6) How can I get rid of crows from my yard? First off, I urge you to reconsider. Yes they can be noisy, and get into things, and cause mischief. But I assure you, you will not find another urban animal so charismatic, so intelligent and so accessible to explore avian behavior, cognition and biology. However, if you’re dead-set on the idea…you’re still mostly out of luck. You can hang a dead crow from a tree but that’s about it. Remember: poisons and ammo will hurt not only the crows you’re targeting but also the other wildlife you may be trying to attract. Also, killing them without a license in most places is very ILLEGAL. My advice is to open yourself to the idea of actually liking crows and get to the know the family, because it is a distinct family, that will stay with you for years if you allow.
7) I enjoy feeding crows, what kind of food should I offer them? Dried pet food is among their favorite but a cheaper option is whole unshelled peanuts. They also love eggs, tater tots, meat scraps and other nuts.
8) I’ve found an orphaned crow, what should I do? The first step is to identify if the bird you’ve found is actually orphaned and/or has prematurely fallen out of the nest. The young of lots of birds, including jays and crows, may look helpless and orphaned but are actually in the care of their parents and are much less likely to survive if you interfere and take them away. This flow chart will help you navigate the situation and explains, if necessary, how to temporarily house a bird until it can be taken to a care center. Remember, unless you are a licensed rehabber it’s illegal to try and keep orphaned animals.
9) Do crows ever bring people gifts? Yes, corvids have been known to bring people various objects in a manner that appears to be intentional. The most notorious example of this might be Gabi Mann, the little girl in Seattle who made headlines after receiving dozens of gifts from her neighborhood crows. Feeding crows is not guaranteed to lead to gifts, however, as many a dedicated (and disappointed) crow feeder will tell you. What causes the initial act of gift giving remains mysterious, but my best guess is that it’s a happy accident immediately reinforced with reward, thus leading to a mutually enjoyable habit. If you’re looking to make a profit off this behavior, however, I recommend checking out this post.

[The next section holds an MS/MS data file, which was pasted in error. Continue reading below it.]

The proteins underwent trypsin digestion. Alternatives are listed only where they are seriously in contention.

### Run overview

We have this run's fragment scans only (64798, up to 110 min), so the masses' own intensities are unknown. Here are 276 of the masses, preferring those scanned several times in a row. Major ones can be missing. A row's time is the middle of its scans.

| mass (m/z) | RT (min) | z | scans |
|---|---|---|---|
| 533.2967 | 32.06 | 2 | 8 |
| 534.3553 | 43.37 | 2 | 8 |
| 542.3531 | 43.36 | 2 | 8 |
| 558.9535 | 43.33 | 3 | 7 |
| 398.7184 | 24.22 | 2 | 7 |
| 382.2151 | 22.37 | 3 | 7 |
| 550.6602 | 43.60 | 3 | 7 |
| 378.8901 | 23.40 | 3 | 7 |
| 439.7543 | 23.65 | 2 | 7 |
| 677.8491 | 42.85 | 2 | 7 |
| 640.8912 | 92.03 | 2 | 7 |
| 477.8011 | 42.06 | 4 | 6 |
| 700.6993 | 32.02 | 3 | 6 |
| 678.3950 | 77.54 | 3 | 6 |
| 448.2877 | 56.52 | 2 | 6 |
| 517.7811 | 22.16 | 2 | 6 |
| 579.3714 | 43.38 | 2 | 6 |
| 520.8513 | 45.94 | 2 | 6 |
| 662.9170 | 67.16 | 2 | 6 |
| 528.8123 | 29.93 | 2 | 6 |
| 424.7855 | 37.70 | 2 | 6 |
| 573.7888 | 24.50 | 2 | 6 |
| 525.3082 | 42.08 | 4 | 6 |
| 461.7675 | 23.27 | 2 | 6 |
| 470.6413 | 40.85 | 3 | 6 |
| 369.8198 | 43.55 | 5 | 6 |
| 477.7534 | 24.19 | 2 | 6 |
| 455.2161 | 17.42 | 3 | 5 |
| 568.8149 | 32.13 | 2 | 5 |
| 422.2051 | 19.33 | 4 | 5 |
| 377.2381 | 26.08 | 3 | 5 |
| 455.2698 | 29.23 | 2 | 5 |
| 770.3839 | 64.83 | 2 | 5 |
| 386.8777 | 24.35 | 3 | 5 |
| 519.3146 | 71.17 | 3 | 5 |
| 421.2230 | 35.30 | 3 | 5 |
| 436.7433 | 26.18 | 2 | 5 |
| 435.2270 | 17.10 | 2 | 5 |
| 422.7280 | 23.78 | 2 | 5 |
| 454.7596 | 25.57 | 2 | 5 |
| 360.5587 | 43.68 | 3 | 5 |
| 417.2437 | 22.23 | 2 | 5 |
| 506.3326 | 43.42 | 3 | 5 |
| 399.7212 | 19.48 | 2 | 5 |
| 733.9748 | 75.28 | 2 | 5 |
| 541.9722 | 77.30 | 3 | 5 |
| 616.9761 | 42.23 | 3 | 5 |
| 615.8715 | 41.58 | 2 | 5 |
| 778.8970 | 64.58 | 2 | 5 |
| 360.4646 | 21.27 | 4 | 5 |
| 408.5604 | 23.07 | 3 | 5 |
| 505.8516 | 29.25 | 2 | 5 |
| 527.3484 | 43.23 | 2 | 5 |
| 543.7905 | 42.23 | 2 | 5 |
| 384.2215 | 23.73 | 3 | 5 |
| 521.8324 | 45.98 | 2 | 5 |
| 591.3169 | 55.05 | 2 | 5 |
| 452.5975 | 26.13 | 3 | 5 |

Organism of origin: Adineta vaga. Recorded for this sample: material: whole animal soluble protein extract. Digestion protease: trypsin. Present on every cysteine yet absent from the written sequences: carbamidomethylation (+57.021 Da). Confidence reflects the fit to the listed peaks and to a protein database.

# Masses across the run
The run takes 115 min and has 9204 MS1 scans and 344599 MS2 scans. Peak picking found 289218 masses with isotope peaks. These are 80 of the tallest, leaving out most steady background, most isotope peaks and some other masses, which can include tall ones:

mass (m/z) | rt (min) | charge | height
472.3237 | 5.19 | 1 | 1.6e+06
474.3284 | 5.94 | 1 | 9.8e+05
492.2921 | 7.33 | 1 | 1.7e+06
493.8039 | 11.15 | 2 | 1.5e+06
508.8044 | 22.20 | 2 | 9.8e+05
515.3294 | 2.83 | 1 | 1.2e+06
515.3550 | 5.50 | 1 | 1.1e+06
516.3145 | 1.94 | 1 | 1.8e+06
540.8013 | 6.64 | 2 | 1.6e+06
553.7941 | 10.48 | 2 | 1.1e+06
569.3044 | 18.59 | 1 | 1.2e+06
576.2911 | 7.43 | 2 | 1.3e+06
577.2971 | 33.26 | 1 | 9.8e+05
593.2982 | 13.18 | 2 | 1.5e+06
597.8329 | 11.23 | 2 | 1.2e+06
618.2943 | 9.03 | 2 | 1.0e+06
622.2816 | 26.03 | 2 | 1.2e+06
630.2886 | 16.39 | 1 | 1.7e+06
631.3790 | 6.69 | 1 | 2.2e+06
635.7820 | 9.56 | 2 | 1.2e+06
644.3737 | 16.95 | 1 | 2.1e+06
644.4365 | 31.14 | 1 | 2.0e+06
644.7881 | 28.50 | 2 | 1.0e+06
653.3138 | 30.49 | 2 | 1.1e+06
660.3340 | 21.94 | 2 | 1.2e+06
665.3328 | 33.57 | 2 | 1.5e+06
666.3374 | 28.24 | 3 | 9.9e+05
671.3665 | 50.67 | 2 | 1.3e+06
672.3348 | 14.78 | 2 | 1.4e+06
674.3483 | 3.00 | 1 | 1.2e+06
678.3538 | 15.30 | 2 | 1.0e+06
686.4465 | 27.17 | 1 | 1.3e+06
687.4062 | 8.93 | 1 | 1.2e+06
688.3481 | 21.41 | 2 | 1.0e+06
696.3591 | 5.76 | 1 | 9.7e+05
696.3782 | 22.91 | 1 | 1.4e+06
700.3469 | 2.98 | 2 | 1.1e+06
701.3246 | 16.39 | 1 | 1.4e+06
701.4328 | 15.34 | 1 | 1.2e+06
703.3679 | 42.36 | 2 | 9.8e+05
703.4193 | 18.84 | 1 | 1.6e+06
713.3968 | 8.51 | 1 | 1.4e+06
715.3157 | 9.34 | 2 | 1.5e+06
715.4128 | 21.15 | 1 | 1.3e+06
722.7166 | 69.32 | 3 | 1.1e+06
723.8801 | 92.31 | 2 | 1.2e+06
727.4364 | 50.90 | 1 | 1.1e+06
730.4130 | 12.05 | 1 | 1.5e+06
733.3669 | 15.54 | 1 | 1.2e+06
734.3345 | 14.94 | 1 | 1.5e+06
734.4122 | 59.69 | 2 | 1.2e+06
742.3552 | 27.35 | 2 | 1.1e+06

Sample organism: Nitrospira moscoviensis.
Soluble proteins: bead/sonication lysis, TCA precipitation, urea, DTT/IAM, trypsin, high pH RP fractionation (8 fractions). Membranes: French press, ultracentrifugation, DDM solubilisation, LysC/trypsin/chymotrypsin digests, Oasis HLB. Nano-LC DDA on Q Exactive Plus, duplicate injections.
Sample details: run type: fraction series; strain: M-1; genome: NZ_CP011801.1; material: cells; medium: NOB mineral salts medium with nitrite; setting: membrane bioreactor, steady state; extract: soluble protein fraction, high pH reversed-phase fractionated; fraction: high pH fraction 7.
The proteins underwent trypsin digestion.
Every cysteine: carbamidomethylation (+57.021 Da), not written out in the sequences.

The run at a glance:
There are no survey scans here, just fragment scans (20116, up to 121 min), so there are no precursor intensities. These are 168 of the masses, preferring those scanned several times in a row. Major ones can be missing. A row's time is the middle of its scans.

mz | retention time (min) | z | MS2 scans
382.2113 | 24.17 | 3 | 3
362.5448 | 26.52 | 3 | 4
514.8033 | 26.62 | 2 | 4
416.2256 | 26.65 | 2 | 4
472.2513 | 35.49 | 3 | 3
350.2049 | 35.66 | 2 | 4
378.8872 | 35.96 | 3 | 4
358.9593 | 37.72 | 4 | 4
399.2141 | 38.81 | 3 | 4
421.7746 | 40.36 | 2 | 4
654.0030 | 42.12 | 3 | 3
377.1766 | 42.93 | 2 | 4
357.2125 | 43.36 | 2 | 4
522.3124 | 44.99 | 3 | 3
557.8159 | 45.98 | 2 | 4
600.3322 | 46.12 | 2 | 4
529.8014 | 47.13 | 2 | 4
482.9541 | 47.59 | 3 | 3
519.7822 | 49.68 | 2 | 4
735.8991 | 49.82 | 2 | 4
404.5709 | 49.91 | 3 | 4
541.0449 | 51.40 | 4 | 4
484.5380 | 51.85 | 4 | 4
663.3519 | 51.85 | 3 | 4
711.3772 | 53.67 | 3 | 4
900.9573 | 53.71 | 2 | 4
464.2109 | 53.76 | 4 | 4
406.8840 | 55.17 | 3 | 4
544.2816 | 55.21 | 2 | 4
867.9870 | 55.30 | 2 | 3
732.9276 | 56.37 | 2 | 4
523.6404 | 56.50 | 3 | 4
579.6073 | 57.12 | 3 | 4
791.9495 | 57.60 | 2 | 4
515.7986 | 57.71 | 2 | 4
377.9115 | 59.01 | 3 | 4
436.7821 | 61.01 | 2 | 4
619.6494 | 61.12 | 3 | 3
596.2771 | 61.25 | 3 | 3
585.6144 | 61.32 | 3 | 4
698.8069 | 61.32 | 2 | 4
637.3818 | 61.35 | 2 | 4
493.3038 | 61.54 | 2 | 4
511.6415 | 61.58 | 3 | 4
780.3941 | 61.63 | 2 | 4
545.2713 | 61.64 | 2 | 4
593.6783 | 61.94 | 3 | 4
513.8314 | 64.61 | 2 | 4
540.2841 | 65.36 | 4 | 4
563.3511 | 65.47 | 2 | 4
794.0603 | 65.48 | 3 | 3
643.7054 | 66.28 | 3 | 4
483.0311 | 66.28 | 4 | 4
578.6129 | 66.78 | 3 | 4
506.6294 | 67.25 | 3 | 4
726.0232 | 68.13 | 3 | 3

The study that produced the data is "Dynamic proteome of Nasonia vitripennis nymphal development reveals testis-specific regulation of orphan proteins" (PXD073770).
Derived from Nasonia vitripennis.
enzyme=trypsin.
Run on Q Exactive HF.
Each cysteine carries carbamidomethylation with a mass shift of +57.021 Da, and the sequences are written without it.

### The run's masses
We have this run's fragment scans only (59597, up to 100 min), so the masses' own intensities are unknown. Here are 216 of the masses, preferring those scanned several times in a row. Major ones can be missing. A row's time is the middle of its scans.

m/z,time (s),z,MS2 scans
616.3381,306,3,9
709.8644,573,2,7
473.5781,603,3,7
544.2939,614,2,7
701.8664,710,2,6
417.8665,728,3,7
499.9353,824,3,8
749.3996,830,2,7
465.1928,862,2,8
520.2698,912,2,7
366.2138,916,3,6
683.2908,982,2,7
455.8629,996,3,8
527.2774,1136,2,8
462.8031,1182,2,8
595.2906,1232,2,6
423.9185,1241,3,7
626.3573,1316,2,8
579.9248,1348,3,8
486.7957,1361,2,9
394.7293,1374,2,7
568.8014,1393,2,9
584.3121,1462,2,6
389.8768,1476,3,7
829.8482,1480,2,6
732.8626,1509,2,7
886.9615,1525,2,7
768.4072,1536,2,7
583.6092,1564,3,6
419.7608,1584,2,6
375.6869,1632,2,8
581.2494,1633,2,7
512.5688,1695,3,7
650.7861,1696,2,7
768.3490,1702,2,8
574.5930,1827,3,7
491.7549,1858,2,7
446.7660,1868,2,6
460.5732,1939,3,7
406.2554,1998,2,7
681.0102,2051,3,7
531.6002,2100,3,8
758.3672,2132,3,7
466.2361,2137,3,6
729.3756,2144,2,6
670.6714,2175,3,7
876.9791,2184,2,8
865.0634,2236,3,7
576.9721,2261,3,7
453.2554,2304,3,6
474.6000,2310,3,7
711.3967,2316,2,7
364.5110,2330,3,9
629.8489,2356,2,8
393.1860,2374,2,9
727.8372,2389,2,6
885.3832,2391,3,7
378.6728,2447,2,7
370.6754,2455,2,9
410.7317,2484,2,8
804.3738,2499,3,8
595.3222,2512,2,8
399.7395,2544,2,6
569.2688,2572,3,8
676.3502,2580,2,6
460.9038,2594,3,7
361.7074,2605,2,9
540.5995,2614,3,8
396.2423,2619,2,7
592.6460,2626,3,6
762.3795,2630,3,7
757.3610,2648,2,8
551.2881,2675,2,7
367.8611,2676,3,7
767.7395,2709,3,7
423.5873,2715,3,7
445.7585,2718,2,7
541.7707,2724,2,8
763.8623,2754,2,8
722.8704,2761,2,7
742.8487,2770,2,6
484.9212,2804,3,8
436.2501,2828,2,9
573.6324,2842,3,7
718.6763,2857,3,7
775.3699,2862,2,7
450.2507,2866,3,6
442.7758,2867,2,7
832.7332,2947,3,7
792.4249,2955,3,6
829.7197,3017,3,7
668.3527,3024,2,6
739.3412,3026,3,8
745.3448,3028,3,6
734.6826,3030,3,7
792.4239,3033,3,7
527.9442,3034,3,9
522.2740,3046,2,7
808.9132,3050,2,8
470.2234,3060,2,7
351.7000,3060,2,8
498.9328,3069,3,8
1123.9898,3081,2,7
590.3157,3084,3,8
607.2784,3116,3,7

688 responses to “FAQs about Crows”
Hi, love reading your blog. I live about 10 miles outside the city of Pittsburgh In PA. It has been home to a winter roost of over 10.000 crows. Some of these crows started hanging out at the community center where I work and I started to feed them. I had been feeding them for about 4 months, they recognized my car as I pulled in the lot and would call to me when I got out of the car. It was at this time when I think a really incredible thing happened. I had just fed the crows when the suddenly disappeared. I looked up and saw a large bird siting on top of a tree across the baseball field. They was the sun was shining I could not tell if it was a hawk or an eagle. I started to walk across the field to check it out and at about half way the crows that I thought were gone started making all kinds of noise so I turned around and went back to the parking lot to see what happened and when I got there everything was quiet. I headed across the field again and the same thing happened went back to the lot and quiet. On the fourth trip I think I realized that the crows were trying to warn my to stay away from the which by then I found out was a hawk. Is that possible what happened? Could not find another reason. Thanks